Schwarzenegger delivers a very solid performance that serves as a welcomed throwback to his glory days but unfortunately the film that surrounds him is grim, grossly unlikeable and daft as hell - and I ain't just talking about Mireille Enos and Terrence Howard.
I'm still convinced that, with Sabotage, David Ayer is just playing a joke on the audience.
Except, I'm not laughing - bro!
A sincere and charming indie from Cambodian filmmaker Hong Khaou that will break your heart a little.
Beautifully constructed of sweet moments that explore the loneliness we inherit from grief and barriers faced by the clashing of cultures, Lilting works so well thanks to a rather wonderful performance by Ben Whishaw as a young man grieving for the loss of his lover (Andrew Leung) while trying to connect with the lovers Chinese-Cambodian mother who is bound by her melancholic life…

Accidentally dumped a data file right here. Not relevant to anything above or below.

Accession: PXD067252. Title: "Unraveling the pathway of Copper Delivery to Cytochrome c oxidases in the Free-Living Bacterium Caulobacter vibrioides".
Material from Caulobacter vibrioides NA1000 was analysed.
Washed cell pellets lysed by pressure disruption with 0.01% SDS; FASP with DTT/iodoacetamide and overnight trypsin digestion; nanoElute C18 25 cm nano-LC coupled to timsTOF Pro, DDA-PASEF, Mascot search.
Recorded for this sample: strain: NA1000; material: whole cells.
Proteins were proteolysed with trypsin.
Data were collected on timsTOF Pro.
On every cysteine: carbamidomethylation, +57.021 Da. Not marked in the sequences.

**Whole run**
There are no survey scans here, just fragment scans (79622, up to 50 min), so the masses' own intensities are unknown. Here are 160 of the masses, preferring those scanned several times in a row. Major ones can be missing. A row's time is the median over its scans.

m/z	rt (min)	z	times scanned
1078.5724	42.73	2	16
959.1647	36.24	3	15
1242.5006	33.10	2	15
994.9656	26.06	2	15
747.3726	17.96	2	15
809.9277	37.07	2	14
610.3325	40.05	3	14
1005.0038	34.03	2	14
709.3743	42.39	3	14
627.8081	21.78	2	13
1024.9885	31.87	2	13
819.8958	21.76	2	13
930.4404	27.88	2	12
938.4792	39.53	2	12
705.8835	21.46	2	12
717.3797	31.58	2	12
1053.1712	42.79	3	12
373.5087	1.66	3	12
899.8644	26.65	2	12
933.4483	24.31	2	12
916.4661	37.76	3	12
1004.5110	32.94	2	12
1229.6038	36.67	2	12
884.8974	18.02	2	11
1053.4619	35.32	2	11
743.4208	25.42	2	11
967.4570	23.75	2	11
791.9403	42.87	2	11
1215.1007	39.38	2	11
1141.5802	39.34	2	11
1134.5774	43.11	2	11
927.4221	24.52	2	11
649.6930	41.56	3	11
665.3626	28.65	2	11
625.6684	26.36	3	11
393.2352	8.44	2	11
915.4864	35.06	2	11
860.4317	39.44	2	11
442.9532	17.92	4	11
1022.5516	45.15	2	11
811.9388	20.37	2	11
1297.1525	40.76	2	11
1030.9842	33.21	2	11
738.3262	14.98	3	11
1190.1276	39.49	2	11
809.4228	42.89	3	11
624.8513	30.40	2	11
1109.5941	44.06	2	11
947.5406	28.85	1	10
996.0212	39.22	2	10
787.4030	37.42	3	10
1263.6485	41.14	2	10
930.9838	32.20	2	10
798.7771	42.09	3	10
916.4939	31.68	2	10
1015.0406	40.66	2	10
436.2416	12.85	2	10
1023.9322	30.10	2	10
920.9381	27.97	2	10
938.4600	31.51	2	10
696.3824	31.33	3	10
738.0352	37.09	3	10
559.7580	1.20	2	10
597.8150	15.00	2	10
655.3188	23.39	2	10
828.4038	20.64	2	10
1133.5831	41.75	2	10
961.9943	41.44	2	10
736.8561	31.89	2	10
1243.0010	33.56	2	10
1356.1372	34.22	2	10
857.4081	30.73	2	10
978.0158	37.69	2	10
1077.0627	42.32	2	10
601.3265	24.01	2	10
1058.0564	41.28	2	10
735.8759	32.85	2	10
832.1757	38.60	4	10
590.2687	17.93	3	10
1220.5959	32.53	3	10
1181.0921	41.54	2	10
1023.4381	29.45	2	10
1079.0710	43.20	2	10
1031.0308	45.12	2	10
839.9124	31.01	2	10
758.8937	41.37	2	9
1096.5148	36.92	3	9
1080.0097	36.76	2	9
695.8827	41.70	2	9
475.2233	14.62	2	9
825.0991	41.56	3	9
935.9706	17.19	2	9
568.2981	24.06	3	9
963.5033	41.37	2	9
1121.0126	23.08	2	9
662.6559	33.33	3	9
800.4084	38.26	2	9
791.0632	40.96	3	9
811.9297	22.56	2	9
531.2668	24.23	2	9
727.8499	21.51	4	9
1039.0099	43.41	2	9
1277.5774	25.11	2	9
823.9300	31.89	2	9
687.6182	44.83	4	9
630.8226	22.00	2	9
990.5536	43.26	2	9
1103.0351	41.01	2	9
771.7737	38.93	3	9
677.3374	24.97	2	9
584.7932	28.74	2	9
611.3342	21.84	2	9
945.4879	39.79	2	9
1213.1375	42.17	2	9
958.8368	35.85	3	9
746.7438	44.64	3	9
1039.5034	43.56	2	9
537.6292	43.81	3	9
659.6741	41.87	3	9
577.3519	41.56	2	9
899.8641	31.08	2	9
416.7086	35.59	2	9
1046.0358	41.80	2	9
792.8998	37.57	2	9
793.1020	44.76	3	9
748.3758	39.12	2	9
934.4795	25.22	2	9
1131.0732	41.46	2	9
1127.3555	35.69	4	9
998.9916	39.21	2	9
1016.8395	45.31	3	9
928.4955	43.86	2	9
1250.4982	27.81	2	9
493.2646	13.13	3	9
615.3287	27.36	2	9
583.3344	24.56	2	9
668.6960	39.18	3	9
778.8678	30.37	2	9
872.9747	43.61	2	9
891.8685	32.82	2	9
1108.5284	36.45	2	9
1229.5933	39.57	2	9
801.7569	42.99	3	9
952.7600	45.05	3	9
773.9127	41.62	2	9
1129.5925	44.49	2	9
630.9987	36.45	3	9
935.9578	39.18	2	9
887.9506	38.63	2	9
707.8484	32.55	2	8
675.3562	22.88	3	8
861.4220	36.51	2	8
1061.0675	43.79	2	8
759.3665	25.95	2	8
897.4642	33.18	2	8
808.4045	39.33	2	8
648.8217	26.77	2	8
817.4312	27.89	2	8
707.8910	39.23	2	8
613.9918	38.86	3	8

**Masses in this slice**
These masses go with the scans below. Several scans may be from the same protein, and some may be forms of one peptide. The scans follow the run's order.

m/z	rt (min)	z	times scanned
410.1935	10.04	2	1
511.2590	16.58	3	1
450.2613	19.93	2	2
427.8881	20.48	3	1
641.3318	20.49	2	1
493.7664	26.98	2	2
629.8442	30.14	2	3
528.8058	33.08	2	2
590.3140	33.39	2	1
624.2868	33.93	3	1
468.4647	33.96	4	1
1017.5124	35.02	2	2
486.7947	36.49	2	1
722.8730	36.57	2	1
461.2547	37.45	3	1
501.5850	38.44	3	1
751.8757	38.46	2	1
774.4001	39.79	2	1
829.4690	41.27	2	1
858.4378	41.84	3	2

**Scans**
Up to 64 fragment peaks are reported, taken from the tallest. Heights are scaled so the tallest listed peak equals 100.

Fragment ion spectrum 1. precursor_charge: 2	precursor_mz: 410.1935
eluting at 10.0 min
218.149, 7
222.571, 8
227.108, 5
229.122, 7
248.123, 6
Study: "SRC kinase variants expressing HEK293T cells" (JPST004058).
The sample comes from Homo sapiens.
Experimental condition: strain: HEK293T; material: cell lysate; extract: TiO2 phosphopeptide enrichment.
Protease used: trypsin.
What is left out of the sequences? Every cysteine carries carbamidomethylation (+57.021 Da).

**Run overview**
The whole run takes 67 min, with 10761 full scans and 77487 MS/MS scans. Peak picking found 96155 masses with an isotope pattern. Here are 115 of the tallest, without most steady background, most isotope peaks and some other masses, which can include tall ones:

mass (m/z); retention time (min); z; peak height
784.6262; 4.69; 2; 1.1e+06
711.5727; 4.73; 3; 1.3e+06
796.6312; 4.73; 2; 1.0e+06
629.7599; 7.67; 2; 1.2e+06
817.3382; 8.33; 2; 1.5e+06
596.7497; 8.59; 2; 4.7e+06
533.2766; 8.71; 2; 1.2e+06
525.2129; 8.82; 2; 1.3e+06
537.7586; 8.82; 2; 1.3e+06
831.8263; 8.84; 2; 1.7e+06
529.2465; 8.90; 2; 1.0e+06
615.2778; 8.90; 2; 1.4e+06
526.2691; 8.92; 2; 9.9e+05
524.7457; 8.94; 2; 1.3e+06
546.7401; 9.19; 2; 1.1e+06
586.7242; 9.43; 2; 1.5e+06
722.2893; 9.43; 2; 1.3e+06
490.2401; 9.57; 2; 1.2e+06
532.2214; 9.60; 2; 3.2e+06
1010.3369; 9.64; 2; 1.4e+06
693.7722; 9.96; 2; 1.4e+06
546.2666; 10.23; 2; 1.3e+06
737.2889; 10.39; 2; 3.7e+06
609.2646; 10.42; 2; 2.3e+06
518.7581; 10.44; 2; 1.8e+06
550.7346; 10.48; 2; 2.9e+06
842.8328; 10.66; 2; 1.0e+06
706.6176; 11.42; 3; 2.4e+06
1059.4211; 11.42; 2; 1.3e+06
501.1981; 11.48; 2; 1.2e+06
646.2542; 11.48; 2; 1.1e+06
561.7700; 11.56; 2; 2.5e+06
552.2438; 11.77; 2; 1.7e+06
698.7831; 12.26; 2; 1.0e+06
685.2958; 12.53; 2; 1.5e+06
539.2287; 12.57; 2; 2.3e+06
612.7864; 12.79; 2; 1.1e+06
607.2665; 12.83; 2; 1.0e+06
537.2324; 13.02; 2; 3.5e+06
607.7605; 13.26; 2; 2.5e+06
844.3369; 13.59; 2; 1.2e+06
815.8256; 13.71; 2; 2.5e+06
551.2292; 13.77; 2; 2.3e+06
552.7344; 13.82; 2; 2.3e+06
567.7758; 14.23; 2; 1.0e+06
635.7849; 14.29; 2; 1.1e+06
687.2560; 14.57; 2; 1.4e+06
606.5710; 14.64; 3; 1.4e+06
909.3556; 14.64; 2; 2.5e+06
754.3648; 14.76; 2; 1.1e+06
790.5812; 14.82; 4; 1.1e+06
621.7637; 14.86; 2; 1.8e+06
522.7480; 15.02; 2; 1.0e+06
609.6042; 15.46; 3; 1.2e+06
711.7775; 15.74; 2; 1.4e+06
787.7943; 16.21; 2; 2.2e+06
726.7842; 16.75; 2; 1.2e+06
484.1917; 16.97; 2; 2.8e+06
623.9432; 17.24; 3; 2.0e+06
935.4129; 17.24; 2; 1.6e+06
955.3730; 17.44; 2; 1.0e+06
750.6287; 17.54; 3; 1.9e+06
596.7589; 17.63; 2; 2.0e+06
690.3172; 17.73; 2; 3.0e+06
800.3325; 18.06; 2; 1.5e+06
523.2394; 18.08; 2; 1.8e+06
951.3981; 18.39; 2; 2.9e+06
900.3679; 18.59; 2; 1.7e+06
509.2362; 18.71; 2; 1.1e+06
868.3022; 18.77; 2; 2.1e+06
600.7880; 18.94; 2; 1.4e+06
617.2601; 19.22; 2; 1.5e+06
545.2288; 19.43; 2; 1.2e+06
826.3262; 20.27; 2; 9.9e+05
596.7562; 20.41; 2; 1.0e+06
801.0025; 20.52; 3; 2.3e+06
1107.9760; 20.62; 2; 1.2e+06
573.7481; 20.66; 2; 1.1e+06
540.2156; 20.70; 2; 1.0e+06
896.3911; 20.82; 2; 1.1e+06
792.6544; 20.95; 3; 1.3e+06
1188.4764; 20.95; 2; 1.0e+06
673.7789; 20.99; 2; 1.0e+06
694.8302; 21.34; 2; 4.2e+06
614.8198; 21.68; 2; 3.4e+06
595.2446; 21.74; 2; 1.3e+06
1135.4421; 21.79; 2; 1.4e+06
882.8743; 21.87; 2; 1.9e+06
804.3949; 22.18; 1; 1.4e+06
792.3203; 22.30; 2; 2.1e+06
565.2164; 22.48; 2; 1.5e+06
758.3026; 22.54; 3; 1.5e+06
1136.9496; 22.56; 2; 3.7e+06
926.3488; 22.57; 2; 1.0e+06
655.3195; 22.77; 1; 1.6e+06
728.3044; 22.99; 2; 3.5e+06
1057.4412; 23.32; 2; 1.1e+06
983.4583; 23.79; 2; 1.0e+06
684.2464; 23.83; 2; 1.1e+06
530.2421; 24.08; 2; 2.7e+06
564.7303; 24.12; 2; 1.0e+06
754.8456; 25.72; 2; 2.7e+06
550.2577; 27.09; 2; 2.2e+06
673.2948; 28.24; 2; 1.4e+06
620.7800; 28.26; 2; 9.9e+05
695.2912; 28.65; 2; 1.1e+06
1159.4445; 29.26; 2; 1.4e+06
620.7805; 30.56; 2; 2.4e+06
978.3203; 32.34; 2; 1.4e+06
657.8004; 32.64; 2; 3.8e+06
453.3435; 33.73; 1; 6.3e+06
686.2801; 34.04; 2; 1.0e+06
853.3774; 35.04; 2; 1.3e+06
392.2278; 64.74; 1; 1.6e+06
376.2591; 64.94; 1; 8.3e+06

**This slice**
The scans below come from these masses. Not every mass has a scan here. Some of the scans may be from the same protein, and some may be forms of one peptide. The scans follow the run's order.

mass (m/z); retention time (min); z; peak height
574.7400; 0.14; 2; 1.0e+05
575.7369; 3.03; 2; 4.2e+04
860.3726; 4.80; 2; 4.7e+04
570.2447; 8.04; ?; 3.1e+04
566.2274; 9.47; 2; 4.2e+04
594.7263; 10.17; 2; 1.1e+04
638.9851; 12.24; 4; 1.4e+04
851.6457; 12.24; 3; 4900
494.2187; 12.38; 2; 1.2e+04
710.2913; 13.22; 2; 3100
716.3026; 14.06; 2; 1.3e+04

So much so that Arnie's daft performance is the only salvageable aspect that can be scraped from this plate of visual diarrhea.
There's so many wrong things at play here:
1. Alicia Silverstone handles the english language like she just suffered a severe stroke.
2. Uma Thurman is about as sexy as Jimmy Saville in a children's hospital ward.
3. Chris O'Donnell has the charisma of a toilet seat.
4. George Clooney's leather nipples.
5. Bat bombs. Bat…
"You're just a little boy, aren't you?"
Birth is an elegant piece of filmmaking, delicately directed by Jonathan Glazer (Sexy Beast). It touches upon a plethora of themes that include love, loyalty, death, family, and grief but saturated in an atmosphere of supernatural oddness, yet, it's hard to place this under a certain genre. It's a stark piece of individual filmmaking that rarely comes around these days even though it echoes the likes of Kubrick.
Still, this will split an…